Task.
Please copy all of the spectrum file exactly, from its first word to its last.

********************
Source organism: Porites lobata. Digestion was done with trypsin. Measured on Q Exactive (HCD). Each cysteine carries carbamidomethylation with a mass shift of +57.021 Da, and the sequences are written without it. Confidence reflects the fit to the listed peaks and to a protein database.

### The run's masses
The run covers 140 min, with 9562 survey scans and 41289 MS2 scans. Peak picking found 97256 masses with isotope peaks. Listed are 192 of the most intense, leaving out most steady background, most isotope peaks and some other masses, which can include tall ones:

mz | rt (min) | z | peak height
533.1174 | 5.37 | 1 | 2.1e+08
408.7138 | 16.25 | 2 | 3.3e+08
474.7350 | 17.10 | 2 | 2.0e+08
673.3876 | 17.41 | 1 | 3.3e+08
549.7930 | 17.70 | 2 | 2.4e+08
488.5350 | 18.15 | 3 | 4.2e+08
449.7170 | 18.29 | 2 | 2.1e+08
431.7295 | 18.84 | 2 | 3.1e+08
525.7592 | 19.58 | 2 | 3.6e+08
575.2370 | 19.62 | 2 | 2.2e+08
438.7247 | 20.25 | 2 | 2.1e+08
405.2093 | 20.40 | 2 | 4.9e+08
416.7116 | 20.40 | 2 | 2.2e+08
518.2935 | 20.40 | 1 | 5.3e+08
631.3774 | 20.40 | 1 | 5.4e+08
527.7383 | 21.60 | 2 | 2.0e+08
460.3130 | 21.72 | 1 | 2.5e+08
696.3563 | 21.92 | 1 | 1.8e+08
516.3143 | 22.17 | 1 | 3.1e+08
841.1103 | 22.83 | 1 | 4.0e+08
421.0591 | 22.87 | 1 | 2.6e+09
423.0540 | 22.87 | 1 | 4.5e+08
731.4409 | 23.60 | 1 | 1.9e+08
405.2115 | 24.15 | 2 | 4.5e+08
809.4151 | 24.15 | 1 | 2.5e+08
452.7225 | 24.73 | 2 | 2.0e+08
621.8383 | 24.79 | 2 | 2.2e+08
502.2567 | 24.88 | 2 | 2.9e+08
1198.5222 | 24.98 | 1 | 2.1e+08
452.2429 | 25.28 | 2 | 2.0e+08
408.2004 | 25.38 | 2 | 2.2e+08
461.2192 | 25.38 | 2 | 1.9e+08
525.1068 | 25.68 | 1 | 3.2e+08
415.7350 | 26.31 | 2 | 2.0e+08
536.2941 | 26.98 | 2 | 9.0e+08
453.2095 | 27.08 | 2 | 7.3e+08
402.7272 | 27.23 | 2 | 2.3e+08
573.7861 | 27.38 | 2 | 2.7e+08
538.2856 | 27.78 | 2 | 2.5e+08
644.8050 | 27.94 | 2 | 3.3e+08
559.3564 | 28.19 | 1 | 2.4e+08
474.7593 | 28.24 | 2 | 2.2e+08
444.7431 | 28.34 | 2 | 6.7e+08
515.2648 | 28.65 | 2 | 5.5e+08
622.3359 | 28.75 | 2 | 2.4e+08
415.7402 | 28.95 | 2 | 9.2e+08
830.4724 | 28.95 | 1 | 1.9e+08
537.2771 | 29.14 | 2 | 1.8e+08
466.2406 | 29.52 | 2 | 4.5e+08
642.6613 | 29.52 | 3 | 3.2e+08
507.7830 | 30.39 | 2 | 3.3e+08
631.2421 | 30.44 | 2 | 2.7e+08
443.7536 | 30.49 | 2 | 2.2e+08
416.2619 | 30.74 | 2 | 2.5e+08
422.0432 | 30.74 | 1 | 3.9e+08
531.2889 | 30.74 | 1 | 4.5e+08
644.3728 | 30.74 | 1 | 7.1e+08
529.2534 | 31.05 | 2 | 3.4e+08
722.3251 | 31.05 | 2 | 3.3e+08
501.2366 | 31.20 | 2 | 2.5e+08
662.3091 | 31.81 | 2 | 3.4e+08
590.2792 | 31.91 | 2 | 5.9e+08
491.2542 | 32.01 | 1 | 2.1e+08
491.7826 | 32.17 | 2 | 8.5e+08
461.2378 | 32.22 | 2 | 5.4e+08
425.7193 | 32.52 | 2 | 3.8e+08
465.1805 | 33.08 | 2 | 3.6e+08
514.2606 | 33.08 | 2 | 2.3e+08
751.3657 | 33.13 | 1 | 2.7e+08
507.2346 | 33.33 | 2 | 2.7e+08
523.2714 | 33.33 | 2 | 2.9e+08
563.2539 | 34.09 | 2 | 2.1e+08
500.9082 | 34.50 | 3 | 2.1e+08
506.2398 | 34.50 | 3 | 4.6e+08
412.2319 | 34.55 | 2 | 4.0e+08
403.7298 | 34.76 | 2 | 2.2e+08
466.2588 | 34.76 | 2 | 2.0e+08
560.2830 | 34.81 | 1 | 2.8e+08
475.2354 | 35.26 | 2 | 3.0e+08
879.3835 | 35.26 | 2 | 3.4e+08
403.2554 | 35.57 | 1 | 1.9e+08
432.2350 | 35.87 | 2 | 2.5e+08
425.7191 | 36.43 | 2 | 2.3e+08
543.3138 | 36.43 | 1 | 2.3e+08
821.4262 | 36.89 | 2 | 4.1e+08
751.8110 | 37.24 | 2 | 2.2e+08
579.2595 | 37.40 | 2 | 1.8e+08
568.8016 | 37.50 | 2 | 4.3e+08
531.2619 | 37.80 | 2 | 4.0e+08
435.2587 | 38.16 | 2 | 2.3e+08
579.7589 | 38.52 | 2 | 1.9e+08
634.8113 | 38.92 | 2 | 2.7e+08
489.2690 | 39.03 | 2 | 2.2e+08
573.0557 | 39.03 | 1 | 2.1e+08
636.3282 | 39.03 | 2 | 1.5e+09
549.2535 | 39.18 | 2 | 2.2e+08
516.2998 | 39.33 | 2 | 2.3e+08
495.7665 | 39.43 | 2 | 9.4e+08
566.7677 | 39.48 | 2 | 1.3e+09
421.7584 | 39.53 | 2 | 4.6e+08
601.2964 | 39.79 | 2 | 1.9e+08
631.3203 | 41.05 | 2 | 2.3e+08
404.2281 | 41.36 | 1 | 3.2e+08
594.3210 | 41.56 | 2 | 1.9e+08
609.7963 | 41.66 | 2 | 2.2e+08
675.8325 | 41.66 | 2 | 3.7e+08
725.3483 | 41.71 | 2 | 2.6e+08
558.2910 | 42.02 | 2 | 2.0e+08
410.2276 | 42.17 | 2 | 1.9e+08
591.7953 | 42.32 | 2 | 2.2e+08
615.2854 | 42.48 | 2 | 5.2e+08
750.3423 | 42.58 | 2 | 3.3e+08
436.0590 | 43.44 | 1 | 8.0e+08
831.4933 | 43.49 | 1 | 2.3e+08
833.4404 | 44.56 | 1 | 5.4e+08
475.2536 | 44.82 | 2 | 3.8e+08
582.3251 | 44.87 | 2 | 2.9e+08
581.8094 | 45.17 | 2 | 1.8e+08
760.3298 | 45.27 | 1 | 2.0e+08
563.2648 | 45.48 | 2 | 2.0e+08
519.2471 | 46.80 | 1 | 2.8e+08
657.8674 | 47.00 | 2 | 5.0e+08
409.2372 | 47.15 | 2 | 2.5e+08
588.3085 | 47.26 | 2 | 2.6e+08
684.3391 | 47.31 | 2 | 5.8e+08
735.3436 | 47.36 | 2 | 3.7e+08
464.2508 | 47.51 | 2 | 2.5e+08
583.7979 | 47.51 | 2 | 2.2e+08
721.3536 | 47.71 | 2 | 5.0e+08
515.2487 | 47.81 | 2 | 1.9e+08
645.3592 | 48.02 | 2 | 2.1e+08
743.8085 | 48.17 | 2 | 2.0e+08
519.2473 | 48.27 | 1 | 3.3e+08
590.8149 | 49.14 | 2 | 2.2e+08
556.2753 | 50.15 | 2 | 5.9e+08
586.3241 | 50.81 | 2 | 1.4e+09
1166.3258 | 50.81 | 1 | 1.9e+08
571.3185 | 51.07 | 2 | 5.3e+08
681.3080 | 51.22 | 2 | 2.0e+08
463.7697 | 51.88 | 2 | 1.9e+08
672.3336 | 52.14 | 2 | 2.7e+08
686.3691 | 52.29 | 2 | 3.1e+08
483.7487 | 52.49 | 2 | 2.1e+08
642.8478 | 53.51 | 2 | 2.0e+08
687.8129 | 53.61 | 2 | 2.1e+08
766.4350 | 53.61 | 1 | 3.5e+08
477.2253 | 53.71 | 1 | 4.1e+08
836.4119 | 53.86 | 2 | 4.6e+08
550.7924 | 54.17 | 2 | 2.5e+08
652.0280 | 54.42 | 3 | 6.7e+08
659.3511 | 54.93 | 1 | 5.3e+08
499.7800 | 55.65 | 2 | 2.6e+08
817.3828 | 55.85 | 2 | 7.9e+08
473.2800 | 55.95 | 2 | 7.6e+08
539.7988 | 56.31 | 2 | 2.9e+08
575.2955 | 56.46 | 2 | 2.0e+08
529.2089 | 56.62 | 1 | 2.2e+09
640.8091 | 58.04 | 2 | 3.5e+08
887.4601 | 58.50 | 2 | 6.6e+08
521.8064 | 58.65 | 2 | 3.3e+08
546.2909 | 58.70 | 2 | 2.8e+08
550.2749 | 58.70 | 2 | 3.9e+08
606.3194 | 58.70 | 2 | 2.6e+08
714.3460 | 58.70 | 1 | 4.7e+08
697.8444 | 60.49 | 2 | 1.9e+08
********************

Source organism: Porites lobata. Digestion was done with trypsin. Measured on Q Exactive (HCD). Each cysteine carries carbamidomethylation with a mass shift of +57.021 Da, and the sequences are written without it. Confidence reflects the fit to the listed peaks and to a protein database.

### The run's masses
The run covers 140 min, with 9562 survey scans and 41289 MS2 scans. Peak picking found 97256 masses with isotope peaks. Listed are 192 of the most intense, leaving out most steady background, most isotope peaks and some other masses, which can include tall ones:

mz | rt (min) | z | peak height
533.1174 | 5.37 | 1 | 2.1e+08
408.7138 | 16.25 | 2 | 3.3e+08
474.7350 | 17.10 | 2 | 2.0e+08
673.3876 | 17.41 | 1 | 3.3e+08
549.7930 | 17.70 | 2 | 2.4e+08
488.5350 | 18.15 | 3 | 4.2e+08
449.7170 | 18.29 | 2 | 2.1e+08
431.7295 | 18.84 | 2 | 3.1e+08
525.7592 | 19.58 | 2 | 3.6e+08
575.2370 | 19.62 | 2 | 2.2e+08
438.7247 | 20.25 | 2 | 2.1e+08
405.2093 | 20.40 | 2 | 4.9e+08
416.7116 | 20.40 | 2 | 2.2e+08
518.2935 | 20.40 | 1 | 5.3e+08
631.3774 | 20.40 | 1 | 5.4e+08
527.7383 | 21.60 | 2 | 2.0e+08
460.3130 | 21.72 | 1 | 2.5e+08
696.3563 | 21.92 | 1 | 1.8e+08
516.3143 | 22.17 | 1 | 3.1e+08
841.1103 | 22.83 | 1 | 4.0e+08
421.0591 | 22.87 | 1 | 2.6e+09
423.0540 | 22.87 | 1 | 4.5e+08
731.4409 | 23.60 | 1 | 1.9e+08
405.2115 | 24.15 | 2 | 4.5e+08
809.4151 | 24.15 | 1 | 2.5e+08
452.7225 | 24.73 | 2 | 2.0e+08
621.8383 | 24.79 | 2 | 2.2e+08
502.2567 | 24.88 | 2 | 2.9e+08
1198.5222 | 24.98 | 1 | 2.1e+08
452.2429 | 25.28 | 2 | 2.0e+08
408.2004 | 25.38 | 2 | 2.2e+08
461.2192 | 25.38 | 2 | 1.9e+08
525.1068 | 25.68 | 1 | 3.2e+08
415.7350 | 26.31 | 2 | 2.0e+08
536.2941 | 26.98 | 2 | 9.0e+08
453.2095 | 27.08 | 2 | 7.3e+08
402.7272 | 27.23 | 2 | 2.3e+08
573.7861 | 27.38 | 2 | 2.7e+08
538.2856 | 27.78 | 2 | 2.5e+08
644.8050 | 27.94 | 2 | 3.3e+08
559.3564 | 28.19 | 1 | 2.4e+08
474.7593 | 28.24 | 2 | 2.2e+08
444.7431 | 28.34 | 2 | 6.7e+08
515.2648 | 28.65 | 2 | 5.5e+08
622.3359 | 28.75 | 2 | 2.4e+08
415.7402 | 28.95 | 2 | 9.2e+08
830.4724 | 28.95 | 1 | 1.9e+08
537.2771 | 29.14 | 2 | 1.8e+08
466.2406 | 29.52 | 2 | 4.5e+08
642.6613 | 29.52 | 3 | 3.2e+08
507.7830 | 30.39 | 2 | 3.3e+08
631.2421 | 30.44 | 2 | 2.7e+08
443.7536 | 30.49 | 2 | 2.2e+08
416.2619 | 30.74 | 2 | 2.5e+08
422.0432 | 30.74 | 1 | 3.9e+08
531.2889 | 30.74 | 1 | 4.5e+08
644.3728 | 30.74 | 1 | 7.1e+08
529.2534 | 31.05 | 2 | 3.4e+08
722.3251 | 31.05 | 2 | 3.3e+08
501.2366 | 31.20 | 2 | 2.5e+08
662.3091 | 31.81 | 2 | 3.4e+08
590.2792 | 31.91 | 2 | 5.9e+08
491.2542 | 32.01 | 1 | 2.1e+08
491.7826 | 32.17 | 2 | 8.5e+08
461.2378 | 32.22 | 2 | 5.4e+08
425.7193 | 32.52 | 2 | 3.8e+08
465.1805 | 33.08 | 2 | 3.6e+08
514.2606 | 33.08 | 2 | 2.3e+08
751.3657 | 33.13 | 1 | 2.7e+08
507.2346 | 33.33 | 2 | 2.7e+08
523.2714 | 33.33 | 2 | 2.9e+08
563.2539 | 34.09 | 2 | 2.1e+08
500.9082 | 34.50 | 3 | 2.1e+08
506.2398 | 34.50 | 3 | 4.6e+08
412.2319 | 34.55 | 2 | 4.0e+08
403.7298 | 34.76 | 2 | 2.2e+08
466.2588 | 34.76 | 2 | 2.0e+08
560.2830 | 34.81 | 1 | 2.8e+08
475.2354 | 35.26 | 2 | 3.0e+08
879.3835 | 35.26 | 2 | 3.4e+08
403.2554 | 35.57 | 1 | 1.9e+08
432.2350 | 35.87 | 2 | 2.5e+08
425.7191 | 36.43 | 2 | 2.3e+08
543.3138 | 36.43 | 1 | 2.3e+08
821.4262 | 36.89 | 2 | 4.1e+08
751.8110 | 37.24 | 2 | 2.2e+08
579.2595 | 37.40 | 2 | 1.8e+08
568.8016 | 37.50 | 2 | 4.3e+08
531.2619 | 37.80 | 2 | 4.0e+08
435.2587 | 38.16 | 2 | 2.3e+08
579.7589 | 38.52 | 2 | 1.9e+08
634.8113 | 38.92 | 2 | 2.7e+08
489.2690 | 39.03 | 2 | 2.2e+08
573.0557 | 39.03 | 1 | 2.1e+08
636.3282 | 39.03 | 2 | 1.5e+09
549.2535 | 39.18 | 2 | 2.2e+08
516.2998 | 39.33 | 2 | 2.3e+08
495.7665 | 39.43 | 2 | 9.4e+08
566.7677 | 39.48 | 2 | 1.3e+09
421.7584 | 39.53 | 2 | 4.6e+08
601.2964 | 39.79 | 2 | 1.9e+08
631.3203 | 41.05 | 2 | 2.3e+08
404.2281 | 41.36 | 1 | 3.2e+08
594.3210 | 41.56 | 2 | 1.9e+08
609.7963 | 41.66 | 2 | 2.2e+08
675.8325 | 41.66 | 2 | 3.7e+08
725.3483 | 41.71 | 2 | 2.6e+08
558.2910 | 42.02 | 2 | 2.0e+08
410.2276 | 42.17 | 2 | 1.9e+08
591.7953 | 42.32 | 2 | 2.2e+08
615.2854 | 42.48 | 2 | 5.2e+08
750.3423 | 42.58 | 2 | 3.3e+08
436.0590 | 43.44 | 1 | 8.0e+08
831.4933 | 43.49 | 1 | 2.3e+08
833.4404 | 44.56 | 1 | 5.4e+08
475.2536 | 44.82 | 2 | 3.8e+08
582.3251 | 44.87 | 2 | 2.9e+08
581.8094 | 45.17 | 2 | 1.8e+08
760.3298 | 45.27 | 1 | 2.0e+08
563.2648 | 45.48 | 2 | 2.0e+08
519.2471 | 46.80 | 1 | 2.8e+08
657.8674 | 47.00 | 2 | 5.0e+08
409.2372 | 47.15 | 2 | 2.5e+08
588.3085 | 47.26 | 2 | 2.6e+08
684.3391 | 47.31 | 2 | 5.8e+08
735.3436 | 47.36 | 2 | 3.7e+08
464.2508 | 47.51 | 2 | 2.5e+08
583.7979 | 47.51 | 2 | 2.2e+08
721.3536 | 47.71 | 2 | 5.0e+08
515.2487 | 47.81 | 2 | 1.9e+08
645.3592 | 48.02 | 2 | 2.1e+08
743.8085 | 48.17 | 2 | 2.0e+08
519.2473 | 48.27 | 1 | 3.3e+08
590.8149 | 49.14 | 2 | 2.2e+08
556.2753 | 50.15 | 2 | 5.9e+08
586.3241 | 50.81 | 2 | 1.4e+09
1166.3258 | 50.81 | 1 | 1.9e+08
571.3185 | 51.07 | 2 | 5.3e+08
681.3080 | 51.22 | 2 | 2.0e+08
463.7697 | 51.88 | 2 | 1.9e+08
672.3336 | 52.14 | 2 | 2.7e+08
686.3691 | 52.29 | 2 | 3.1e+08
483.7487 | 52.49 | 2 | 2.1e+08
642.8478 | 53.51 | 2 | 2.0e+08
687.8129 | 53.61 | 2 | 2.1e+08
766.4350 | 53.61 | 1 | 3.5e+08
477.2253 | 53.71 | 1 | 4.1e+08
836.4119 | 53.86 | 2 | 4.6e+08
550.7924 | 54.17 | 2 | 2.5e+08
652.0280 | 54.42 | 3 | 6.7e+08
659.3511 | 54.93 | 1 | 5.3e+08
499.7800 | 55.65 | 2 | 2.6e+08
817.3828 | 55.85 | 2 | 7.9e+08
473.2800 | 55.95 | 2 | 7.6e+08
539.7988 | 56.31 | 2 | 2.9e+08
575.2955 | 56.46 | 2 | 2.0e+08
529.2089 | 56.62 | 1 | 2.2e+09
640.8091 | 58.04 | 2 | 3.5e+08
887.4601 | 58.50 | 2 | 6.6e+08
521.8064 | 58.65 | 2 | 3.3e+08
546.2909 | 58.70 | 2 | 2.8e+08
550.2749 | 58.70 | 2 | 3.9e+08
606.3194 | 58.70 | 2 | 2.6e+08
714.3460 | 58.70 | 1 | 4.7e+08
697.8444 | 60.49 | 2 | 1.9e+08